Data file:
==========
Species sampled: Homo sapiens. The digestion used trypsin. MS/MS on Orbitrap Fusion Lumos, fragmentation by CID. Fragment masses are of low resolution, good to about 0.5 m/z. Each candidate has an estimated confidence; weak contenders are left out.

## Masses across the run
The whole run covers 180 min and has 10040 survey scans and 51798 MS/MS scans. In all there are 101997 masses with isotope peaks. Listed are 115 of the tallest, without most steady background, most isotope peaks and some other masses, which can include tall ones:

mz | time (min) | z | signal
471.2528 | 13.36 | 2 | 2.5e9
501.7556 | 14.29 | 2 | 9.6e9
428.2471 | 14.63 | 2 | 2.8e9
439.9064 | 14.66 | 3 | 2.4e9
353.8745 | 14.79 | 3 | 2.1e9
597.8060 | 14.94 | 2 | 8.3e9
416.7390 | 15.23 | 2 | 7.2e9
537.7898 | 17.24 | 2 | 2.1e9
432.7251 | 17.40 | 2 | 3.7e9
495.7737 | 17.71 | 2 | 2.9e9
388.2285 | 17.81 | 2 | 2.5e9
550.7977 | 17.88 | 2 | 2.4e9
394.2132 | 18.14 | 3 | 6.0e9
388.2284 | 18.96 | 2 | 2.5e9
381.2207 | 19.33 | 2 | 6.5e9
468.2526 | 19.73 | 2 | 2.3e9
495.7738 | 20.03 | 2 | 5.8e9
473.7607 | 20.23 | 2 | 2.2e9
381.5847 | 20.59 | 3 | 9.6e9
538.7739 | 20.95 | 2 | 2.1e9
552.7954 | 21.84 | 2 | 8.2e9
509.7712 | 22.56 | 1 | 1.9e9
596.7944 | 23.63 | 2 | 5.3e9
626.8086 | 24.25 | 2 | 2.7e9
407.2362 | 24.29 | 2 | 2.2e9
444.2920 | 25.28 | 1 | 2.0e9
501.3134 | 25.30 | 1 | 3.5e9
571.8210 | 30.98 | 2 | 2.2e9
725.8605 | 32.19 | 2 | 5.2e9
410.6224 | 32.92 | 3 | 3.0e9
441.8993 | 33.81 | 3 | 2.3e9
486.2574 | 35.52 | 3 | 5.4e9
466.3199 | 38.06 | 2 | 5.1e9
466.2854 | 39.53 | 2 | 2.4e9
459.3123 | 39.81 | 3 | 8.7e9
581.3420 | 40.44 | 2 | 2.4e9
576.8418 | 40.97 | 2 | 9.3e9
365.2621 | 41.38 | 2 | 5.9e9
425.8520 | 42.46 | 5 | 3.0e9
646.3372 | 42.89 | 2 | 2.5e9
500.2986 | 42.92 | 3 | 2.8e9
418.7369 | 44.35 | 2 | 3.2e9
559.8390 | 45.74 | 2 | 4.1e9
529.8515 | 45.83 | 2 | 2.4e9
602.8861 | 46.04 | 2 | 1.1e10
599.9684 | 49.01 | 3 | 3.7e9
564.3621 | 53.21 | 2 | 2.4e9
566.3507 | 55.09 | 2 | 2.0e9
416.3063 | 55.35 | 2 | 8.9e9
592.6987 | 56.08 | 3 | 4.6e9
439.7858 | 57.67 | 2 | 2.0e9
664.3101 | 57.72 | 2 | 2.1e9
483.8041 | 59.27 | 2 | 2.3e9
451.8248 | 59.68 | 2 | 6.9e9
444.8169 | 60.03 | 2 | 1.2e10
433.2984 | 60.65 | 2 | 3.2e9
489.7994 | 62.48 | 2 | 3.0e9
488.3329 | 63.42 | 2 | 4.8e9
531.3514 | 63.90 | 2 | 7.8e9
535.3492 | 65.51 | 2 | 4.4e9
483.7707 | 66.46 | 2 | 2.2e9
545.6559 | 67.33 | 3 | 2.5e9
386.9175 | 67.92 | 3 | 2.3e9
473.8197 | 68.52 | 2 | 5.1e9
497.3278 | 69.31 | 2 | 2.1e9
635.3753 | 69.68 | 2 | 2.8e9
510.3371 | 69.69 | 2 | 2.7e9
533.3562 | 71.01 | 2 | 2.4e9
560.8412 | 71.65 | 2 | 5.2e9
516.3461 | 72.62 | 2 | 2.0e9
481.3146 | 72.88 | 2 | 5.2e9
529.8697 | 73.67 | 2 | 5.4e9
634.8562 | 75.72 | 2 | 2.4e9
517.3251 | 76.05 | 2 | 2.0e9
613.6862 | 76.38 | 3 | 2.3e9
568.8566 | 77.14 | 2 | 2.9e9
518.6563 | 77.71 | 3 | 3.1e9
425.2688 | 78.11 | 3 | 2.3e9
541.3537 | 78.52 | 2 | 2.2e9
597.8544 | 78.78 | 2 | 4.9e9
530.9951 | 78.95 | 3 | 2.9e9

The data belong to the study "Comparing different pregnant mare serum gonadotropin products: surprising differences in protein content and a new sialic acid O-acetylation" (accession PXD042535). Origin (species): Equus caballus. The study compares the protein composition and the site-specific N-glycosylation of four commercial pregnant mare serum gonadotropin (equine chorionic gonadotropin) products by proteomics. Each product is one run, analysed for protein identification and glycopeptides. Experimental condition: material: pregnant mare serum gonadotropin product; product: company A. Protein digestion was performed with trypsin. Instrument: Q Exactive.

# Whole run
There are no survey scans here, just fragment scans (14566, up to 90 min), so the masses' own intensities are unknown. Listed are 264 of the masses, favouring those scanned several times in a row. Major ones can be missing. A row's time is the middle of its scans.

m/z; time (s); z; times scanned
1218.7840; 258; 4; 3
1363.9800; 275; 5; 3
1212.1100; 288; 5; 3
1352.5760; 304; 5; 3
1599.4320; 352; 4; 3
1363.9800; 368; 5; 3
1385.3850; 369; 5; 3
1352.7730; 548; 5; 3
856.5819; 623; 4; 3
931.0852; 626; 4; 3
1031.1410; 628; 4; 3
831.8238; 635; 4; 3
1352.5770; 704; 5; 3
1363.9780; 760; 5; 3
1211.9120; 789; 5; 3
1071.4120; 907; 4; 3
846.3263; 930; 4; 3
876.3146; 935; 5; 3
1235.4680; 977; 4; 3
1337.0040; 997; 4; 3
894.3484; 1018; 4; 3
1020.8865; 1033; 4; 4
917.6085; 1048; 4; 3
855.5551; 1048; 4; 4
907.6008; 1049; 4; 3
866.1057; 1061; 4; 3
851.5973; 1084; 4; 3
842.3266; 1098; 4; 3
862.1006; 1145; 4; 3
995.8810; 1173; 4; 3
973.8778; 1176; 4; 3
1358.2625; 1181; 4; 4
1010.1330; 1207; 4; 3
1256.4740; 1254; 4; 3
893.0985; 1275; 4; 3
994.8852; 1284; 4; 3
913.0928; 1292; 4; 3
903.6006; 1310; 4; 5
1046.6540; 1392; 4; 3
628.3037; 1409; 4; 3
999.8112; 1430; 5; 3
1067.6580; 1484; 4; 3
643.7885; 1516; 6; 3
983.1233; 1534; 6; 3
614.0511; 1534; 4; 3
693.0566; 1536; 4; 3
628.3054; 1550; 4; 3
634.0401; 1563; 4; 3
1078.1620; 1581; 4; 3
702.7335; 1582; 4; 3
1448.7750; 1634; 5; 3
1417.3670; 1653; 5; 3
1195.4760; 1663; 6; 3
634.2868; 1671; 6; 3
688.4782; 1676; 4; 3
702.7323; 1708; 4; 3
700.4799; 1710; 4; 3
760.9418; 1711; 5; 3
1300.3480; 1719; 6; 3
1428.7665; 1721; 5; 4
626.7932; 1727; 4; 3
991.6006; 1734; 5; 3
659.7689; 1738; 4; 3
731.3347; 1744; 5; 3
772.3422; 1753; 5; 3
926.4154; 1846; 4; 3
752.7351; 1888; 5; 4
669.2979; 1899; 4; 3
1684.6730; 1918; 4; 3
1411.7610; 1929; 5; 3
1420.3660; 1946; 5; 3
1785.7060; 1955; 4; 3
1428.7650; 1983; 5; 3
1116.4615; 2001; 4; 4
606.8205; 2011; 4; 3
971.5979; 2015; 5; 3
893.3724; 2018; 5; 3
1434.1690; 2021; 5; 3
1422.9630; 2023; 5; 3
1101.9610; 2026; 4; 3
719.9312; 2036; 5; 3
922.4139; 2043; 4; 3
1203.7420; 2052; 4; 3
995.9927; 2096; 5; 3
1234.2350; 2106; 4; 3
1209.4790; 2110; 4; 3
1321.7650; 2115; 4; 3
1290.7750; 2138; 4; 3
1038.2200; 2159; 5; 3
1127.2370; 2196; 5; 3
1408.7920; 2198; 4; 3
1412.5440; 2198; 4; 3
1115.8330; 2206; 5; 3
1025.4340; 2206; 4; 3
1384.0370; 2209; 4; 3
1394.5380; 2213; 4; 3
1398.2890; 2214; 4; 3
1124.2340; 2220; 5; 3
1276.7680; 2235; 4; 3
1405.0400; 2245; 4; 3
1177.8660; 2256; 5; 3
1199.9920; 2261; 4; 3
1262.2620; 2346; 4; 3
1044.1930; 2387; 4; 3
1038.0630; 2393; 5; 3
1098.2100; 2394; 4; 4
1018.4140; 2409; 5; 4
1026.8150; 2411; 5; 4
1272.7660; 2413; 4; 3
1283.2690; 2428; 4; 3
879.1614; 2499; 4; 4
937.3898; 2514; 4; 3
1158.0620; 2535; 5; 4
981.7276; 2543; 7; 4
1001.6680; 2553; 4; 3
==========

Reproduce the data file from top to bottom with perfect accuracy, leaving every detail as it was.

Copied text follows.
Species sampled: Homo sapiens. The digestion used trypsin. MS/MS on Orbitrap Fusion Lumos, fragmentation by CID. Fragment masses are of low resolution, good to about 0.5 m/z. Each candidate has an estimated confidence; weak contenders are left out.

## Masses across the run
The whole run covers 180 min and has 10040 survey scans and 51798 MS/MS scans. In all there are 101997 masses with isotope peaks. Listed are 115 of the tallest, without most steady background, most isotope peaks and some other masses, which can include tall ones:

mz | time (min) | z | signal
471.2528 | 13.36 | 2 | 2.5e9
501.7556 | 14.29 | 2 | 9.6e9
428.2471 | 14.63 | 2 | 2.8e9
439.9064 | 14.66 | 3 | 2.4e9
353.8745 | 14.79 | 3 | 2.1e9
597.8060 | 14.94 | 2 | 8.3e9
416.7390 | 15.23 | 2 | 7.2e9
537.7898 | 17.24 | 2 | 2.1e9
432.7251 | 17.40 | 2 | 3.7e9
495.7737 | 17.71 | 2 | 2.9e9
388.2285 | 17.81 | 2 | 2.5e9
550.7977 | 17.88 | 2 | 2.4e9
394.2132 | 18.14 | 3 | 6.0e9
388.2284 | 18.96 | 2 | 2.5e9
381.2207 | 19.33 | 2 | 6.5e9
468.2526 | 19.73 | 2 | 2.3e9
495.7738 | 20.03 | 2 | 5.8e9
473.7607 | 20.23 | 2 | 2.2e9
381.5847 | 20.59 | 3 | 9.6e9
538.7739 | 20.95 | 2 | 2.1e9
552.7954 | 21.84 | 2 | 8.2e9
509.7712 | 22.56 | 1 | 1.9e9
596.7944 | 23.63 | 2 | 5.3e9
626.8086 | 24.25 | 2 | 2.7e9
407.2362 | 24.29 | 2 | 2.2e9
444.2920 | 25.28 | 1 | 2.0e9
501.3134 | 25.30 | 1 | 3.5e9
571.8210 | 30.98 | 2 | 2.2e9
725.8605 | 32.19 | 2 | 5.2e9
410.6224 | 32.92 | 3 | 3.0e9
441.8993 | 33.81 | 3 | 2.3e9
486.2574 | 35.52 | 3 | 5.4e9
466.3199 | 38.06 | 2 | 5.1e9
466.2854 | 39.53 | 2 | 2.4e9
459.3123 | 39.81 | 3 | 8.7e9
581.3420 | 40.44 | 2 | 2.4e9
576.8418 | 40.97 | 2 | 9.3e9
365.2621 | 41.38 | 2 | 5.9e9
425.8520 | 42.46 | 5 | 3.0e9
646.3372 | 42.89 | 2 | 2.5e9
500.2986 | 42.92 | 3 | 2.8e9
418.7369 | 44.35 | 2 | 3.2e9
559.8390 | 45.74 | 2 | 4.1e9
529.8515 | 45.83 | 2 | 2.4e9
602.8861 | 46.04 | 2 | 1.1e10
599.9684 | 49.01 | 3 | 3.7e9
564.3621 | 53.21 | 2 | 2.4e9
566.3507 | 55.09 | 2 | 2.0e9
416.3063 | 55.35 | 2 | 8.9e9
592.6987 | 56.08 | 3 | 4.6e9
439.7858 | 57.67 | 2 | 2.0e9
664.3101 | 57.72 | 2 | 2.1e9
483.8041 | 59.27 | 2 | 2.3e9
451.8248 | 59.68 | 2 | 6.9e9
444.8169 | 60.03 | 2 | 1.2e10
433.2984 | 60.65 | 2 | 3.2e9
489.7994 | 62.48 | 2 | 3.0e9
488.3329 | 63.42 | 2 | 4.8e9
531.3514 | 63.90 | 2 | 7.8e9
535.3492 | 65.51 | 2 | 4.4e9
483.7707 | 66.46 | 2 | 2.2e9
545.6559 | 67.33 | 3 | 2.5e9
386.9175 | 67.92 | 3 | 2.3e9
473.8197 | 68.52 | 2 | 5.1e9
497.3278 | 69.31 | 2 | 2.1e9
635.3753 | 69.68 | 2 | 2.8e9
510.3371 | 69.69 | 2 | 2.7e9
533.3562 | 71.01 | 2 | 2.4e9
560.8412 | 71.65 | 2 | 5.2e9
516.3461 | 72.62 | 2 | 2.0e9
481.3146 | 72.88 | 2 | 5.2e9
529.8697 | 73.67 | 2 | 5.4e9
634.8562 | 75.72 | 2 | 2.4e9
517.3251 | 76.05 | 2 | 2.0e9
613.6862 | 76.38 | 3 | 2.3e9
568.8566 | 77.14 | 2 | 2.9e9
518.6563 | 77.71 | 3 | 3.1e9
425.2688 | 78.11 | 3 | 2.3e9
541.3537 | 78.52 | 2 | 2.2e9
597.8544 | 78.78 | 2 | 4.9e9
530.9951 | 78.95 | 3 | 2.9e9

The data belong to the study "Comparing different pregnant mare serum gonadotropin products: surprising differences in protein content and a new sialic acid O-acetylation" (accession PXD042535). Origin (species): Equus caballus. The study compares the protein composition and the site-specific N-glycosylation of four commercial pregnant mare serum gonadotropin (equine chorionic gonadotropin) products by proteomics. Each product is one run, analysed for protein identification and glycopeptides. Experimental condition: material: pregnant mare serum gonadotropin product; product: company A. Protein digestion was performed with trypsin. Instrument: Q Exactive.

# Whole run
There are no survey scans here, just fragment scans (14566, up to 90 min), so the masses' own intensities are unknown. Listed are 264 of the masses, favouring those scanned several times in a row. Major ones can be missing. A row's time is the middle of its scans.

m/z; time (s); z; times scanned
1218.7840; 258; 4; 3
1363.9800; 275; 5; 3
1212.1100; 288; 5; 3
1352.5760; 304; 5; 3
1599.4320; 352; 4; 3
1363.9800; 368; 5; 3
1385.3850; 369; 5; 3
1352.7730; 548; 5; 3
856.5819; 623; 4; 3
931.0852; 626; 4; 3
1031.1410; 628; 4; 3
831.8238; 635; 4; 3
1352.5770; 704; 5; 3
1363.9780; 760; 5; 3
1211.9120; 789; 5; 3
1071.4120; 907; 4; 3
846.3263; 930; 4; 3
876.3146; 935; 5; 3
1235.4680; 977; 4; 3
1337.0040; 997; 4; 3
894.3484; 1018; 4; 3
1020.8865; 1033; 4; 4
917.6085; 1048; 4; 3
855.5551; 1048; 4; 4
907.6008; 1049; 4; 3
866.1057; 1061; 4; 3
851.5973; 1084; 4; 3
842.3266; 1098; 4; 3
862.1006; 1145; 4; 3
995.8810; 1173; 4; 3
973.8778; 1176; 4; 3
1358.2625; 1181; 4; 4
1010.1330; 1207; 4; 3
1256.4740; 1254; 4; 3
893.0985; 1275; 4; 3
994.8852; 1284; 4; 3
913.0928; 1292; 4; 3
903.6006; 1310; 4; 5
1046.6540; 1392; 4; 3
628.3037; 1409; 4; 3
999.8112; 1430; 5; 3
1067.6580; 1484; 4; 3
643.7885; 1516; 6; 3
983.1233; 1534; 6; 3
614.0511; 1534; 4; 3
693.0566; 1536; 4; 3
628.3054; 1550; 4; 3
634.0401; 1563; 4; 3
1078.1620; 1581; 4; 3
702.7335; 1582; 4; 3
1448.7750; 1634; 5; 3
1417.3670; 1653; 5; 3
1195.4760; 1663; 6; 3
634.2868; 1671; 6; 3
688.4782; 1676; 4; 3
702.7323; 1708; 4; 3
700.4799; 1710; 4; 3
760.9418; 1711; 5; 3
1300.3480; 1719; 6; 3
1428.7665; 1721; 5; 4
626.7932; 1727; 4; 3
991.6006; 1734; 5; 3
659.7689; 1738; 4; 3
731.3347; 1744; 5; 3
772.3422; 1753; 5; 3
926.4154; 1846; 4; 3
752.7351; 1888; 5; 4
669.2979; 1899; 4; 3
1684.6730; 1918; 4; 3
1411.7610; 1929; 5; 3
1420.3660; 1946; 5; 3
1785.7060; 1955; 4; 3
1428.7650; 1983; 5; 3
1116.4615; 2001; 4; 4
606.8205; 2011; 4; 3
971.5979; 2015; 5; 3
893.3724; 2018; 5; 3
1434.1690; 2021; 5; 3
1422.9630; 2023; 5; 3
1101.9610; 2026; 4; 3
719.9312; 2036; 5; 3
922.4139; 2043; 4; 3
1203.7420; 2052; 4; 3
995.9927; 2096; 5; 3
1234.2350; 2106; 4; 3
1209.4790; 2110; 4; 3
1321.7650; 2115; 4; 3
1290.7750; 2138; 4; 3
1038.2200; 2159; 5; 3
1127.2370; 2196; 5; 3
1408.7920; 2198; 4; 3
1412.5440; 2198; 4; 3
1115.8330; 2206; 5; 3
1025.4340; 2206; 4; 3
1384.0370; 2209; 4; 3
1394.5380; 2213; 4; 3
1398.2890; 2214; 4; 3
1124.2340; 2220; 5; 3
1276.7680; 2235; 4; 3
1405.0400; 2245; 4; 3
1177.8660; 2256; 5; 3
1199.9920; 2261; 4; 3
1262.2620; 2346; 4; 3
1044.1930; 2387; 4; 3
1038.0630; 2393; 5; 3
1098.2100; 2394; 4; 4
1018.4140; 2409; 5; 4
1026.8150; 2411; 5; 4
1272.7660; 2413; 4; 3
1283.2690; 2428; 4; 3
879.1614; 2499; 4; 4
937.3898; 2514; 4; 3
1158.0620; 2535; 5; 4
981.7276; 2543; 7; 4
1001.6680; 2553; 4; 3